Should Businesses Go Green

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“Should Businesses Go Green”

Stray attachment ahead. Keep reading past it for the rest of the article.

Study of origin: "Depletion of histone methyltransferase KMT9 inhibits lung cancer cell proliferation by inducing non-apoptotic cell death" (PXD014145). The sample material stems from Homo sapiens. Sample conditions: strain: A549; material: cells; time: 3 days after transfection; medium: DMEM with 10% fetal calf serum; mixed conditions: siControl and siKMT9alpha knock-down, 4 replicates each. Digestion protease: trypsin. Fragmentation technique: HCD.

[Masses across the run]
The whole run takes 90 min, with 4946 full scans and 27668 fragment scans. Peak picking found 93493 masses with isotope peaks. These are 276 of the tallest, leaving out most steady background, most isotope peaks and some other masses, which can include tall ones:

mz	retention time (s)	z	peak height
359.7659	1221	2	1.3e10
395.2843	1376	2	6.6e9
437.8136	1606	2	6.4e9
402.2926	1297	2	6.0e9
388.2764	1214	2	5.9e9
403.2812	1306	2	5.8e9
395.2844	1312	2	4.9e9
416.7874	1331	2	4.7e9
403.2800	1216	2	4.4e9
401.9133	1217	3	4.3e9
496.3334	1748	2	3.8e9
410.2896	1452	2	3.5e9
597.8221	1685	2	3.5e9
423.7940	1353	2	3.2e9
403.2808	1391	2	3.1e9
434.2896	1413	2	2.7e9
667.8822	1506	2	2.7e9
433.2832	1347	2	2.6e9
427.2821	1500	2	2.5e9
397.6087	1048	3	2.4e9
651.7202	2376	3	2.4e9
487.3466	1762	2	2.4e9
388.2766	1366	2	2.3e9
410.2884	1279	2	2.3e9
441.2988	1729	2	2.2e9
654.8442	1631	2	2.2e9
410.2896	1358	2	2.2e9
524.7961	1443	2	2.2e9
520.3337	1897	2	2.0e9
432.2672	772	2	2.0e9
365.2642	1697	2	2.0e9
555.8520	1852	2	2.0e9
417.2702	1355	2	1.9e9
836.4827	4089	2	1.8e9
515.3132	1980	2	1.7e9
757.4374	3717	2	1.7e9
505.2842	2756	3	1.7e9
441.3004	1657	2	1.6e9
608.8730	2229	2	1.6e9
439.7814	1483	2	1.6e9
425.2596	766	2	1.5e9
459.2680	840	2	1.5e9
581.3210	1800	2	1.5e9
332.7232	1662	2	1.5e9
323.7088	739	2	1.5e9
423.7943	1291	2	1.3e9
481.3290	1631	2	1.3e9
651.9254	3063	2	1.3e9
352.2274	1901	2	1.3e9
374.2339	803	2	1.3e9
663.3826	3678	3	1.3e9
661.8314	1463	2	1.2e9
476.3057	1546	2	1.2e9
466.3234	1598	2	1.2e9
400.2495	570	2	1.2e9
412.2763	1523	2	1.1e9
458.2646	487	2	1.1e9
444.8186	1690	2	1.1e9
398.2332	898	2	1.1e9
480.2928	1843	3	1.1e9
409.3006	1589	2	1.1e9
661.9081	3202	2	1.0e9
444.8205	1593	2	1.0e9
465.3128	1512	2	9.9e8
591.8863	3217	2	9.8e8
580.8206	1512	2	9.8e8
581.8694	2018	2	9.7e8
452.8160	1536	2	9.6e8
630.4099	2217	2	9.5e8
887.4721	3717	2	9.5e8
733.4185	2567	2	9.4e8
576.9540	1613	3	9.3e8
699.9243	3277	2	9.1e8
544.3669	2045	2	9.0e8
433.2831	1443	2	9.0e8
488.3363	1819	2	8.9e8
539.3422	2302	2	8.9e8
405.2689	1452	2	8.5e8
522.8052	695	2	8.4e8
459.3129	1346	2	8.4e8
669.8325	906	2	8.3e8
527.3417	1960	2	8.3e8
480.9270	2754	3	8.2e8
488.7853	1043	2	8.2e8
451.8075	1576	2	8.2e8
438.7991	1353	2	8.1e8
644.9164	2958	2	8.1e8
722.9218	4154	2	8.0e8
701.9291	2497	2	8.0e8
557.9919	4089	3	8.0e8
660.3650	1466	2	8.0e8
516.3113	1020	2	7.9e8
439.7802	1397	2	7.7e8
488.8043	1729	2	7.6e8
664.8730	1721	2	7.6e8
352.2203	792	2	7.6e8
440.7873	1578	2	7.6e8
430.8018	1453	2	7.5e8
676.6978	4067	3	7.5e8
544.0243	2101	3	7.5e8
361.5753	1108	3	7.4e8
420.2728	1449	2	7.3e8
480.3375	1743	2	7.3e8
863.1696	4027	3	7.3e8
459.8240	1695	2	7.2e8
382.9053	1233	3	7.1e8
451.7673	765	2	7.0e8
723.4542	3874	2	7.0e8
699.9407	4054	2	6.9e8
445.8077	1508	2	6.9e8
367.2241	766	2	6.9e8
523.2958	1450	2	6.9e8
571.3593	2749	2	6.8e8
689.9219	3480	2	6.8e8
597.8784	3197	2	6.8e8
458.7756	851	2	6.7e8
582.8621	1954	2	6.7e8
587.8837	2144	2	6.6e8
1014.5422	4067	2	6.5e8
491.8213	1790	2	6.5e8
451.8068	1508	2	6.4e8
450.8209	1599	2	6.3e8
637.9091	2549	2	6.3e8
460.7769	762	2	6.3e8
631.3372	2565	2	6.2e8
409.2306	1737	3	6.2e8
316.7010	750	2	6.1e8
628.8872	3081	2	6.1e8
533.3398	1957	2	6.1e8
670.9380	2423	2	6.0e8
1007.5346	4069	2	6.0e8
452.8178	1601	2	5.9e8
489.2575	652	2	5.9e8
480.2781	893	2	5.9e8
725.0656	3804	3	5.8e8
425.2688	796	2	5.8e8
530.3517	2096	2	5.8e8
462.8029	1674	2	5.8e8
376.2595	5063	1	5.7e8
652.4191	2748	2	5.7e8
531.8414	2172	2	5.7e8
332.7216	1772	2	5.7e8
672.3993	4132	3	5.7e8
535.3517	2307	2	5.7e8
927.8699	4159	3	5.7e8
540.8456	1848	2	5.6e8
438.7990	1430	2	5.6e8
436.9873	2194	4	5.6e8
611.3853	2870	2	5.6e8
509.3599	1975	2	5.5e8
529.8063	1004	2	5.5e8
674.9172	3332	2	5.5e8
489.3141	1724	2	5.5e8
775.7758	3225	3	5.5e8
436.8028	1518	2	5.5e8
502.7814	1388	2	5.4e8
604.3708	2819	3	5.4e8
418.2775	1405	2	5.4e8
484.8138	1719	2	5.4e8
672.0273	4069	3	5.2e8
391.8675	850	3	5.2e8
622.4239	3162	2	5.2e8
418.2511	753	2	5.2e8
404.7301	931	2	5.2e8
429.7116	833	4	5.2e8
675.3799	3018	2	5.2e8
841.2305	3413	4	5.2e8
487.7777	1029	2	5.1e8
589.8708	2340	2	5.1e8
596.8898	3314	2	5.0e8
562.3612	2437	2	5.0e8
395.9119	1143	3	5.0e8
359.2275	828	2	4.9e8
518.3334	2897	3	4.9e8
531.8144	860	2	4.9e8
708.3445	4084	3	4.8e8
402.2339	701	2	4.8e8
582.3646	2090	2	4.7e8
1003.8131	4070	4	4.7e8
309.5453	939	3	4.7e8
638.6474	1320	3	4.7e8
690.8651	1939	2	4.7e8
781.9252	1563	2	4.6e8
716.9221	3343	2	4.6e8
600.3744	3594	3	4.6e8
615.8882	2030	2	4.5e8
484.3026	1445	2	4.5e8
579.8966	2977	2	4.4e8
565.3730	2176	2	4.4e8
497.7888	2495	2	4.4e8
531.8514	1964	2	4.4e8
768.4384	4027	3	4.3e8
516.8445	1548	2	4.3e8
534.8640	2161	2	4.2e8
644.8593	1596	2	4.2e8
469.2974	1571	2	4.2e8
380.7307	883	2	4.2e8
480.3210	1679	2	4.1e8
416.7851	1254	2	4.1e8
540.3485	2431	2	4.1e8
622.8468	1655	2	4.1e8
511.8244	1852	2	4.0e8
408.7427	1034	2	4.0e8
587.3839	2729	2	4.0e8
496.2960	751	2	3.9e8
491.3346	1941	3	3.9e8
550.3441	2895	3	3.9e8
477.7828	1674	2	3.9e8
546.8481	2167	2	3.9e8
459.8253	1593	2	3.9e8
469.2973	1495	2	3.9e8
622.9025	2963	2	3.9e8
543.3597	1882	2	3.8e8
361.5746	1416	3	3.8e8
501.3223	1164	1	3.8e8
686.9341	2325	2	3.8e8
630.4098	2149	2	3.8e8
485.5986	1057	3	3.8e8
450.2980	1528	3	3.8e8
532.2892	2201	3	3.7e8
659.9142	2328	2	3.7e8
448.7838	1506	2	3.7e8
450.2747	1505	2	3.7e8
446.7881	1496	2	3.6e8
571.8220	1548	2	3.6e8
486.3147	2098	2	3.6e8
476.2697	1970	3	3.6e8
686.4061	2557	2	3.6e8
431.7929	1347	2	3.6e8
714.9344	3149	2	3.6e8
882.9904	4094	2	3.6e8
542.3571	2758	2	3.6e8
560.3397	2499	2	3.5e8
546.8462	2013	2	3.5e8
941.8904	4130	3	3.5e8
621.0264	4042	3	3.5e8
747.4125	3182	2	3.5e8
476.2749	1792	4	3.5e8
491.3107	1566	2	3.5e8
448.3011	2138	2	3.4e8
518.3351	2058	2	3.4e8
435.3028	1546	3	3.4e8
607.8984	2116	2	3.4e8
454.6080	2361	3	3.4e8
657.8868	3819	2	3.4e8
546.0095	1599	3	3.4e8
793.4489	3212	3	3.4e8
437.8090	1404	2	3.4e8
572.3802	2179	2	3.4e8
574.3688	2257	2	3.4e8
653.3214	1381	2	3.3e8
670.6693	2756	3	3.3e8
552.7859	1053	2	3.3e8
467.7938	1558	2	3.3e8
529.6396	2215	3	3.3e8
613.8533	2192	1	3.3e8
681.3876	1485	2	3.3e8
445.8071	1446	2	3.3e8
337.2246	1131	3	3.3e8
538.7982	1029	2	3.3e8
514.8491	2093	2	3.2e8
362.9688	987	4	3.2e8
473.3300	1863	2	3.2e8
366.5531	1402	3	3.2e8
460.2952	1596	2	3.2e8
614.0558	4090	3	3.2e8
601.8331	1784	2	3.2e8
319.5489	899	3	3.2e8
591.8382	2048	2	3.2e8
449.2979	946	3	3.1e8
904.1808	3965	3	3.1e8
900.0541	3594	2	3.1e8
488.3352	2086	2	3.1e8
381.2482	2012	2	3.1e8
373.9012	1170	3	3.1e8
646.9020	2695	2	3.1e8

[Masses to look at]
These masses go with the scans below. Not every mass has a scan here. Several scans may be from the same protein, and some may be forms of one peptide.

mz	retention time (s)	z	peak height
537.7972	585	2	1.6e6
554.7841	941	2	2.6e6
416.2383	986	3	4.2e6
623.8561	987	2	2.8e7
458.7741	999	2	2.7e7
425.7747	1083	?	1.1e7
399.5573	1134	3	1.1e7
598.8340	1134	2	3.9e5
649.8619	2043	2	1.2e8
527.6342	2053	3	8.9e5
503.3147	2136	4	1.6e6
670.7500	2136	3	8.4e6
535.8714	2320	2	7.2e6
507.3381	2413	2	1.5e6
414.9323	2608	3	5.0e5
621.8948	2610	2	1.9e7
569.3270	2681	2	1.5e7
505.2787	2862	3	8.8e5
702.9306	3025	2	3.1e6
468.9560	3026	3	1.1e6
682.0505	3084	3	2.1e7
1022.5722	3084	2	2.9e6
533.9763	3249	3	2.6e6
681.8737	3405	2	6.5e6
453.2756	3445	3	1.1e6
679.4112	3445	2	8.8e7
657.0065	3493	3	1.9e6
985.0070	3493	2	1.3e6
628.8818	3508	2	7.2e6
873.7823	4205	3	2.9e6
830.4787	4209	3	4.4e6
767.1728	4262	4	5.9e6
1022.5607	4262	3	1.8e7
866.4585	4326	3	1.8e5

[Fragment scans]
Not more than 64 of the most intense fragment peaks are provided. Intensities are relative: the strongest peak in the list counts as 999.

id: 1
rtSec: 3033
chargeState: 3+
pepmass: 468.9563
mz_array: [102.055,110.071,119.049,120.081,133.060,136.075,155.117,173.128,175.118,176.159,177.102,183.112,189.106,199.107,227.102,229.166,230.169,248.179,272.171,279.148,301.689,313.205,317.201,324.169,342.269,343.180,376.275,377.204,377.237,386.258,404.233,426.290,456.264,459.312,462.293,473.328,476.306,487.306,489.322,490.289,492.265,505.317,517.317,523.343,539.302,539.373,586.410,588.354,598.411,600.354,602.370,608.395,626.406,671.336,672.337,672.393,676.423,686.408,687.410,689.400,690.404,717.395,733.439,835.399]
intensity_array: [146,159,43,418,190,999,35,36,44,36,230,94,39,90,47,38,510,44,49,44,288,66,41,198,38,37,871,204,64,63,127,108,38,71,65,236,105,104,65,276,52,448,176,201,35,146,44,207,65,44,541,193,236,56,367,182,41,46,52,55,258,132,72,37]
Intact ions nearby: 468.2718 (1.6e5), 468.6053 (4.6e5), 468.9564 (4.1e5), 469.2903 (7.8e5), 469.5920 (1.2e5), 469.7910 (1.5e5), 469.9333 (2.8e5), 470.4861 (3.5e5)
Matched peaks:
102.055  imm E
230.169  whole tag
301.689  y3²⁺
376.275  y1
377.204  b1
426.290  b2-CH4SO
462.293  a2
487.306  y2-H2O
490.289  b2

Recently, environmental issues have converted into a major concern on a global scope leading to economic instabilities; these issues range from preservation and energy use, to deforestation and water shortage. (Videen, 2011) As a result, a phenomenon that has appeared over 20 years, “Green Movement”, has become a center of the discussion. (Fok, 2012) The term “Green” became popular in the context of describing the environmental conscious company, which is concerned primarily with pursuing business practices that would help to ensure long-term sustainability. The concept of sustainable development has been formalized and stabilized over decades; United Nations defined it as “development which meets the needs of the present without compromising the ability of future generation to meet their own needs”. (UN DESA, 1987) Constant social and political attention to these matters encourages firms to sustain awareness about externalities their operating activities have on the environment, and whether their resource management decisions are viable in the long-run. Social permission theory also challenges to prove the moral foundations for business stakeholders. It implies that a business is not autonomous entity. The behavior of the businesses is legitimized by the social norms of their founder-society; thereby, society has ultimate control over the businesses’ moral obligations and responsibilities. (Hussain, 1999) Therefore, the purpose of this paper is to argue that businesses do have a moral responsibility to the society, which, in fact, forces them to go green. Moreover, in today’s rapidly growing economy, businesses are expected to fully understand that the resources available for future generation are greatly affected by their actions. First of all, I would like to start with two questions that are important in further arguments. Do people, as individuals, at first place, have a commitment to the nature? And if yes, what makes it moral? The fact is that we, human beings, share with other species, be it a plant or an animal, a mutual relationship to the Earth. Our evolutionary process is similar to the one of other species, and in the relation to the natural eco-system we represent one of the species among other species. (Taylor, 1981) From this follows that despite the overall difference between other species and ourselves, we still should consider ourselves as one population of species with them, rather than an isolated population from them. In adopting the attitude of respect for species and nature, in general, as an ultimate attitude, we make a commitment to live by certain normative principles. (Taylor, 1981) These principles are proxy for standard rules that govern our conduct towards the natural world. This is similar to adopting the attitude of respect for other people. When considering the fulfillment of their basic interests, we make a commitment to live in accordance to standard rules that are binding on all people. Therefore, the attitude of respect for nature sets a framework for our obligations and responsibilities toward the natural world. The morality of the obligation could be explained from the perspective of a life-centered theory, presented by Taylor in his publication “The Ethics of Respect for Nature”. This theory says that we owe moral duties to plants and animals as members of the Earth’s biotic community. In other words, keeping everything else equal, we are morally bound to protect or stimulate their well-being for their sake. (Taylor, 1981) The well-being of other species, the same as our well-being, is an end in itself, and in order to help them to achieve their well-being; we should sustain their healthy existence in the natural state. This type of obligation is due to recognition of their inherent value. Therefore, we, as individuals, do have a commitment to the natural world, which is moral. However, to say that this individual moral commitment to the nature is...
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